With Worsening Pandemic, Banking Blowout Sends Markets Into Spiral

Wall Street suffered another rout, caused this time not by fluctuations in Big Tech stocks but by plummeting bank shares.

President Donald Trump wraps up his speech and points to an infant at a campaign rally at Fayetteville Regional Airport in North Carolina on Saturday (AP Photo/Chris Carlson)

MANHATTAN (CN) — Investors hoping for a fresh start this week were rattled over the weekend by allegations that several large banks had laundered about $2 trillion in illicit funds, sending markets into a free fall.

The Dow Jones Industrial Average lost more than 450 points at the opening bell, and descended further from there, at one point nearing a 1,000 loss but closed out down 510 points, or 1.8%.

Losses weren’t as dramatic for the S&P 500 or Nasdaq, which settled at a 1.6% and 0.13% loss, respectively.

Even before U.S. markets opened, investors abroad had already portended a bad Monday. In Asia, the Hang Seng index in Hong Kong dropped 2%, while South Korea’s Kospi lost nearly 1%. Only the Nikkei in Japan saw any positive gains, and barely that, at 0.18% gained by the close of trading Monday. 

Things were far worse in Europe. Germany’s exchange lost more than 4% when all was said and done, followed closely by a 3.4% loss in France and a 3.3% drop in England’s Financial Times Stock Exchange. The pan-European Stoxx 600 fell 3%.

Many attributed the steep losses to recent media reports that large banks had laundered trillions of dollars in dirty money from fraudsters, offshore companies, Russian oligarchs and international criminals. The reports, led by BuzzFeed, came after Financial Crimes Enforcement Network documents were leaked by an investigator. 

The 2,500 FinCEN documents indicate that major banks — including JPMorgan, Standard Chartered, Barclays, HSBC and Bank of New York Mellon — had moved about $2 trillion using suspicious transactions over the years.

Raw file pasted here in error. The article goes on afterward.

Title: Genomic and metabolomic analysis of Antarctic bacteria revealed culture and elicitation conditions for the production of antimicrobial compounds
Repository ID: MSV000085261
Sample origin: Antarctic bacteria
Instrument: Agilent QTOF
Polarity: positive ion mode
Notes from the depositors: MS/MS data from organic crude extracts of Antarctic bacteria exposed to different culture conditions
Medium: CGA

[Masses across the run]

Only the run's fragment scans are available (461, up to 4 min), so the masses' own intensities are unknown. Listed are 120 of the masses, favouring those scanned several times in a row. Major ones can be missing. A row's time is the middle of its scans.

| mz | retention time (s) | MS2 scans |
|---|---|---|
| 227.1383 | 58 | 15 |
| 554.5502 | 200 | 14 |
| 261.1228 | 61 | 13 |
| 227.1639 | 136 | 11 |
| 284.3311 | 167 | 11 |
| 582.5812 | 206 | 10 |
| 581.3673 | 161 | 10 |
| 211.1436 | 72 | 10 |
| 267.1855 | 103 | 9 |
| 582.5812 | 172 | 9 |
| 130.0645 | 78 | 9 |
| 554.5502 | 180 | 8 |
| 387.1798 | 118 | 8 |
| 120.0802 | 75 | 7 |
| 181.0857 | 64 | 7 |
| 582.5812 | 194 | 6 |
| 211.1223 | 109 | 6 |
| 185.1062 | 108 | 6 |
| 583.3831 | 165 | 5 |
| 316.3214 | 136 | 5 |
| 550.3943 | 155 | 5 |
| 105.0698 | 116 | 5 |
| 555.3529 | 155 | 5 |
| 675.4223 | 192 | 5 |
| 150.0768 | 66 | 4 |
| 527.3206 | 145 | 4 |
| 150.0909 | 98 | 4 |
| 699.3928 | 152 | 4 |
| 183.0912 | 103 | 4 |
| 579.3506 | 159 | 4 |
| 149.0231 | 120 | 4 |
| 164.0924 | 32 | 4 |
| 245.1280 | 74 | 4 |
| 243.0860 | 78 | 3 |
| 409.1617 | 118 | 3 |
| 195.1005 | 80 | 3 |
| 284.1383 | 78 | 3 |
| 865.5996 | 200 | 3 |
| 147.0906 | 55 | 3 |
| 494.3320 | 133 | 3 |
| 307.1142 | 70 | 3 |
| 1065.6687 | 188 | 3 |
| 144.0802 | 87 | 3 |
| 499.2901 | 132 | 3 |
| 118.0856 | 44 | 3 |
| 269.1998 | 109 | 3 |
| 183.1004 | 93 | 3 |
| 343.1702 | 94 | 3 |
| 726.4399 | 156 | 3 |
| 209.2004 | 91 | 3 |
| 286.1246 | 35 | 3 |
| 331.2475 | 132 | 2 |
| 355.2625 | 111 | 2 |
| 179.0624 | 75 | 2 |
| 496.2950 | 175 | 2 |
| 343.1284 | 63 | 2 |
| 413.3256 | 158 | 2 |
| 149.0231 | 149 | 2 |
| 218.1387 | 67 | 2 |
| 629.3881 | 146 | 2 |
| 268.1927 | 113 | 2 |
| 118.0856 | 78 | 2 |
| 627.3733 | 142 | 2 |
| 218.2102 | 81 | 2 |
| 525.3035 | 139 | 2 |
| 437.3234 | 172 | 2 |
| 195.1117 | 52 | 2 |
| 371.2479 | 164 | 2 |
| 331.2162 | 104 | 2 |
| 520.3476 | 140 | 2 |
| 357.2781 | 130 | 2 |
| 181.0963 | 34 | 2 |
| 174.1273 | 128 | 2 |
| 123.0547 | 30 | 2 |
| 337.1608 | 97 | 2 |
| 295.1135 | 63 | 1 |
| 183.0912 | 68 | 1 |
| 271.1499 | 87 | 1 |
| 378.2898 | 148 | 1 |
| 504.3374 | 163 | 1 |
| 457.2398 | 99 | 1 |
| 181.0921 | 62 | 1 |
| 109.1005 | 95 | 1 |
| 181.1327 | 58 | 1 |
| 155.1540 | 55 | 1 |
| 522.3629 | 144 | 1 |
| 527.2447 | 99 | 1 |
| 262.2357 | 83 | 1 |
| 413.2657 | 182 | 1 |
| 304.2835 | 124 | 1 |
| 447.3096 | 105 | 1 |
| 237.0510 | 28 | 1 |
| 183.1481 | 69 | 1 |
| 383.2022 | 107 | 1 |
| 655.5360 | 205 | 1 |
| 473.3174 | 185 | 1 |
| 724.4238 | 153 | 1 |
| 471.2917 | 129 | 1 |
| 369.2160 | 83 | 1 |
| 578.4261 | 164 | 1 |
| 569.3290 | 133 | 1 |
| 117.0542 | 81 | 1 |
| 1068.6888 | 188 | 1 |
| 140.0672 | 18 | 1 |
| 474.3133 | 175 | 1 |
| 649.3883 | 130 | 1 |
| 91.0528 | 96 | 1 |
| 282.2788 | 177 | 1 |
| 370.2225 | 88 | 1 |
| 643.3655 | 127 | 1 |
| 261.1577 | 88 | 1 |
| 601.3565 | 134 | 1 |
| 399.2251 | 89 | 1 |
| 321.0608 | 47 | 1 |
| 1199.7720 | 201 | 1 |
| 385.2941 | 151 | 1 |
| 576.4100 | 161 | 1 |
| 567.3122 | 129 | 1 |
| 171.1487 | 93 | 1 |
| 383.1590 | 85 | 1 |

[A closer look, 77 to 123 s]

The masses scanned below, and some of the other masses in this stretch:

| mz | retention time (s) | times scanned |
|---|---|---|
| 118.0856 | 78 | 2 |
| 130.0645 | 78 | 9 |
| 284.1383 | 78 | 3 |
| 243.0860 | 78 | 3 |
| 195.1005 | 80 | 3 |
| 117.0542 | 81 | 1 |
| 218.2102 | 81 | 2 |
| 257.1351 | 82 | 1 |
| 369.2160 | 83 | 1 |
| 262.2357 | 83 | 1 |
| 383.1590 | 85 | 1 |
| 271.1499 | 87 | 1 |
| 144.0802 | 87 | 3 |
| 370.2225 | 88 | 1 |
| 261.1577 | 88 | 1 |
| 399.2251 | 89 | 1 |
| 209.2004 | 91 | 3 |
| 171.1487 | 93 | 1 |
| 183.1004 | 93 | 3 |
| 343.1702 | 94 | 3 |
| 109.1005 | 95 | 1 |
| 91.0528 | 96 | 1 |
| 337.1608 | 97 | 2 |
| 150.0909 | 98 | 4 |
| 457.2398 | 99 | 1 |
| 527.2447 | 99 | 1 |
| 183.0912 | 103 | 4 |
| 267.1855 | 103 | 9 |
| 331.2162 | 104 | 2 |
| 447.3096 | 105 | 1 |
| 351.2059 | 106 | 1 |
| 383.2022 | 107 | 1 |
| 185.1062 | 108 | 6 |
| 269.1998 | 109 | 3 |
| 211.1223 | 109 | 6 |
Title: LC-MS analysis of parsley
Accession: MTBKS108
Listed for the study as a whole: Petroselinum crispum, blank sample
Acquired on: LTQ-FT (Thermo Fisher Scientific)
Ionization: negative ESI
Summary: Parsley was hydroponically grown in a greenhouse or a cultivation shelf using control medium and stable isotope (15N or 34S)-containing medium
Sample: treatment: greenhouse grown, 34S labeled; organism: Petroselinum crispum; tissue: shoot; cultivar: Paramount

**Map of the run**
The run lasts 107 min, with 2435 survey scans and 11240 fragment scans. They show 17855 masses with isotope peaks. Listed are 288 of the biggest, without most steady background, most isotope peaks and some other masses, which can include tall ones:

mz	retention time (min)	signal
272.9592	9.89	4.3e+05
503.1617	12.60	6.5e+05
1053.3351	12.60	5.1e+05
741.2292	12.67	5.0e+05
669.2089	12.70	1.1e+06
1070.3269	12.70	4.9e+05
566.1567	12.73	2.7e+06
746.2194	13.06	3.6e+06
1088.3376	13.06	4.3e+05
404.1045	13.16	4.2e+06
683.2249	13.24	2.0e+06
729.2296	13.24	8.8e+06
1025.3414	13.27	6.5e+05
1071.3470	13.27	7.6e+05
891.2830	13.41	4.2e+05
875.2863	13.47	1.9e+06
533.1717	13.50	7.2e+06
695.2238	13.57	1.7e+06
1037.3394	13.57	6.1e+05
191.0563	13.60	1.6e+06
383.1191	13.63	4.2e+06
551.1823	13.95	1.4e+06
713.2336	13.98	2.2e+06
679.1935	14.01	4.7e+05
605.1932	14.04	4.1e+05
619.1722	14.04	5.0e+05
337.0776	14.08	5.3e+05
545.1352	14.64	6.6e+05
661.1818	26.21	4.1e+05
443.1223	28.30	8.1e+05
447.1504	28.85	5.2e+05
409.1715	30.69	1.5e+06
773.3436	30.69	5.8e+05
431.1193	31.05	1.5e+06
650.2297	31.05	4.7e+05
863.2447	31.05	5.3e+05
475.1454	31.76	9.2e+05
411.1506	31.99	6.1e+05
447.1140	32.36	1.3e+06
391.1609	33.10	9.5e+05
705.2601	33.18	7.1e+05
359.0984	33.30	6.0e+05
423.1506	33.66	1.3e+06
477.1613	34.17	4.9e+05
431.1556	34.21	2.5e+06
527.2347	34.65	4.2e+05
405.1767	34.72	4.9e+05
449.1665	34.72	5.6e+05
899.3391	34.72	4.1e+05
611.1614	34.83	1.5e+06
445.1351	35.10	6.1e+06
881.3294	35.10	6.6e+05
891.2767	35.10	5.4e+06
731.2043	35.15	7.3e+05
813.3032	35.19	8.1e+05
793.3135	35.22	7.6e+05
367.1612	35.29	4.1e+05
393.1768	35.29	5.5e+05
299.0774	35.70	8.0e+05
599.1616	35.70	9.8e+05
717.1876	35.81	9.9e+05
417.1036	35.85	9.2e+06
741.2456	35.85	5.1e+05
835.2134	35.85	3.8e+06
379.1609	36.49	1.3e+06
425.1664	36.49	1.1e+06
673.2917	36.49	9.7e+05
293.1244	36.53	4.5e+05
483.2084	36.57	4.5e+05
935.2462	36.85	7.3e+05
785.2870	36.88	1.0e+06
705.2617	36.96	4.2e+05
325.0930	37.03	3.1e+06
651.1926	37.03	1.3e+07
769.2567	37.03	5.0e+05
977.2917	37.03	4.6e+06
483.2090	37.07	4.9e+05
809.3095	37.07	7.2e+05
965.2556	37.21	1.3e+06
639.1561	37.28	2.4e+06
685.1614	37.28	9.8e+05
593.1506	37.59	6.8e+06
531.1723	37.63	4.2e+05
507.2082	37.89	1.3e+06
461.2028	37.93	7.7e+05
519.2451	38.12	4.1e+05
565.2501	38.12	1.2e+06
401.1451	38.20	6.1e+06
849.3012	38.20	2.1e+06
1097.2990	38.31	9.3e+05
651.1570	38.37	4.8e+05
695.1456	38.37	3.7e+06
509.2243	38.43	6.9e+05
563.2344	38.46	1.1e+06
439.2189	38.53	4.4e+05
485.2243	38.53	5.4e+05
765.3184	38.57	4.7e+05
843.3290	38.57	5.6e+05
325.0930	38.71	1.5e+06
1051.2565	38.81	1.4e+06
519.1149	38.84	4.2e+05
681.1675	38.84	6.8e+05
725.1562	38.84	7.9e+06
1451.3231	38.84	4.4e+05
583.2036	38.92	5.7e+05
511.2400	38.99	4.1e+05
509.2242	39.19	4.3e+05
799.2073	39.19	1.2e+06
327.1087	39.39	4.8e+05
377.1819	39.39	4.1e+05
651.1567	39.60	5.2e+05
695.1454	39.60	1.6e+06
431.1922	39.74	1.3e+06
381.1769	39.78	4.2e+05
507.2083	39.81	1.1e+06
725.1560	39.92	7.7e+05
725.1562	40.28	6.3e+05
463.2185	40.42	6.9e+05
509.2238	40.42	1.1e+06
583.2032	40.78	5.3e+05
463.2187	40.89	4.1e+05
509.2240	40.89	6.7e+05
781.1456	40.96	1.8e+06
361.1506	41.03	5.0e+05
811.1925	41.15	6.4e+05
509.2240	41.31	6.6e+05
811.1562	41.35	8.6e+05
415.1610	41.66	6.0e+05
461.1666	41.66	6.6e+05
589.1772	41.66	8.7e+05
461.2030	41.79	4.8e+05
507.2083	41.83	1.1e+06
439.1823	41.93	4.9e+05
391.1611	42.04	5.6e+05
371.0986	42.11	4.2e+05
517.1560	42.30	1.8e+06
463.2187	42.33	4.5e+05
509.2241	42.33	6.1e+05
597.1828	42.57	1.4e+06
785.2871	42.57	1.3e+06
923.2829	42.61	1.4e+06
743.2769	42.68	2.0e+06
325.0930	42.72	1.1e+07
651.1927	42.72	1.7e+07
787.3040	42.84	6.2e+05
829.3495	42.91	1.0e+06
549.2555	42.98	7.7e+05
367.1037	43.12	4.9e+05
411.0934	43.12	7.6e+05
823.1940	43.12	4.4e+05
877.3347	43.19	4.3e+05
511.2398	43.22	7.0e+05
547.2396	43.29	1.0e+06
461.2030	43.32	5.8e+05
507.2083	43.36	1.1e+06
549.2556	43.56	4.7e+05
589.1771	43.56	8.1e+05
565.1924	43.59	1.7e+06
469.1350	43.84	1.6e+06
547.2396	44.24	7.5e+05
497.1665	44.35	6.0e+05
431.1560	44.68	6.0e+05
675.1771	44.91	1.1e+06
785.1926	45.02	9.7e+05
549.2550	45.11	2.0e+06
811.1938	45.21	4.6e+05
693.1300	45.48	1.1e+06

The documents also indicated that Turkish-Iranian money-launderer Reza Zarrab moved tens of billions of dollars, avoiding U.S. sanctions aimed at curbing Iranian nuclear arms development.

The FinCEN reports have been devastating to banks worldwide. Deutsche Bank, which allegedly shifted $1.2 trillion of the $2 trillion in suspicious transfers, took an 8.25% hit for the day, while shares of JPMorgan Chase fell by 3%.

Shares of HSBC, which allegedly moved funds used in an $80 million Ponzi scheme, plummeted 5.5% by the time markets closed in New York. Bank of New York Mellon decreased by 4%

Hong Kong-based bank Standard Chartered, also alleged to have allowed money laundering, fell 6.18% by the time markets closed abroad. French bank Societe Generale lost 7.6% in share value by the end of trading on Monday.

Others say the rise in Covid-19 infections in Europe has renewed investor worries, with cases in some countries now hitting levels not seen even when the virus first struck last spring.

“Stocks were essentially a one-way trade to the downside today as a fresh wave of Covid infection in Western Europe sparked fears of a second round of lockdowns that could derail the nascent recovery in the region wrote Boris Schlossberg of BK Asset Management wrote in an investor’s note. “The Covid rise is particularly troubling in [the United Kingdom] where a second lockdown could stifle what looked to be a strong consumer-led rebound.”

To date, more than 31 million have contracted Covid-19 worldwide, according to data compiled by Johns Hopkins University, while roughly 961,000 have died. In the United States alone, almost 6.8 million have been confirmed infected while almost 200,000 have died.

Last week, the World Health Organization’s regional director for the region said the spike in Covid cases should be a “wake up call” for authorities. “We have a very serious situation unfolding before us,” Hans Kluge said during a press briefing last week. “Weekly cases have now exceeded those reported when the pandemic first peaked in Europe in March.”

A potential resurgence of the virus has clobbered certain industries fearing another wave of shutdowns.

“The prospect of economic activity being curtailed across the board because of a potential reintroduction of tougher restrictions has hurt all sector, but the hospitality industry has suffered the most today,” wrote David Madden, a market analyst at CMC Markets. “The travel sector has also been rocked by the health emergency.”

Despite the horrible economic news and potential second wave of coronavirus, a sliver of good news gleamed dully: Household wealth has returned to the pre-Covid levels. According to the Federal Reserve, household wealth reached nearly $119 trillion at the end of the second quarter, slightly above the $118.5 trillion mark set at the end of 2019.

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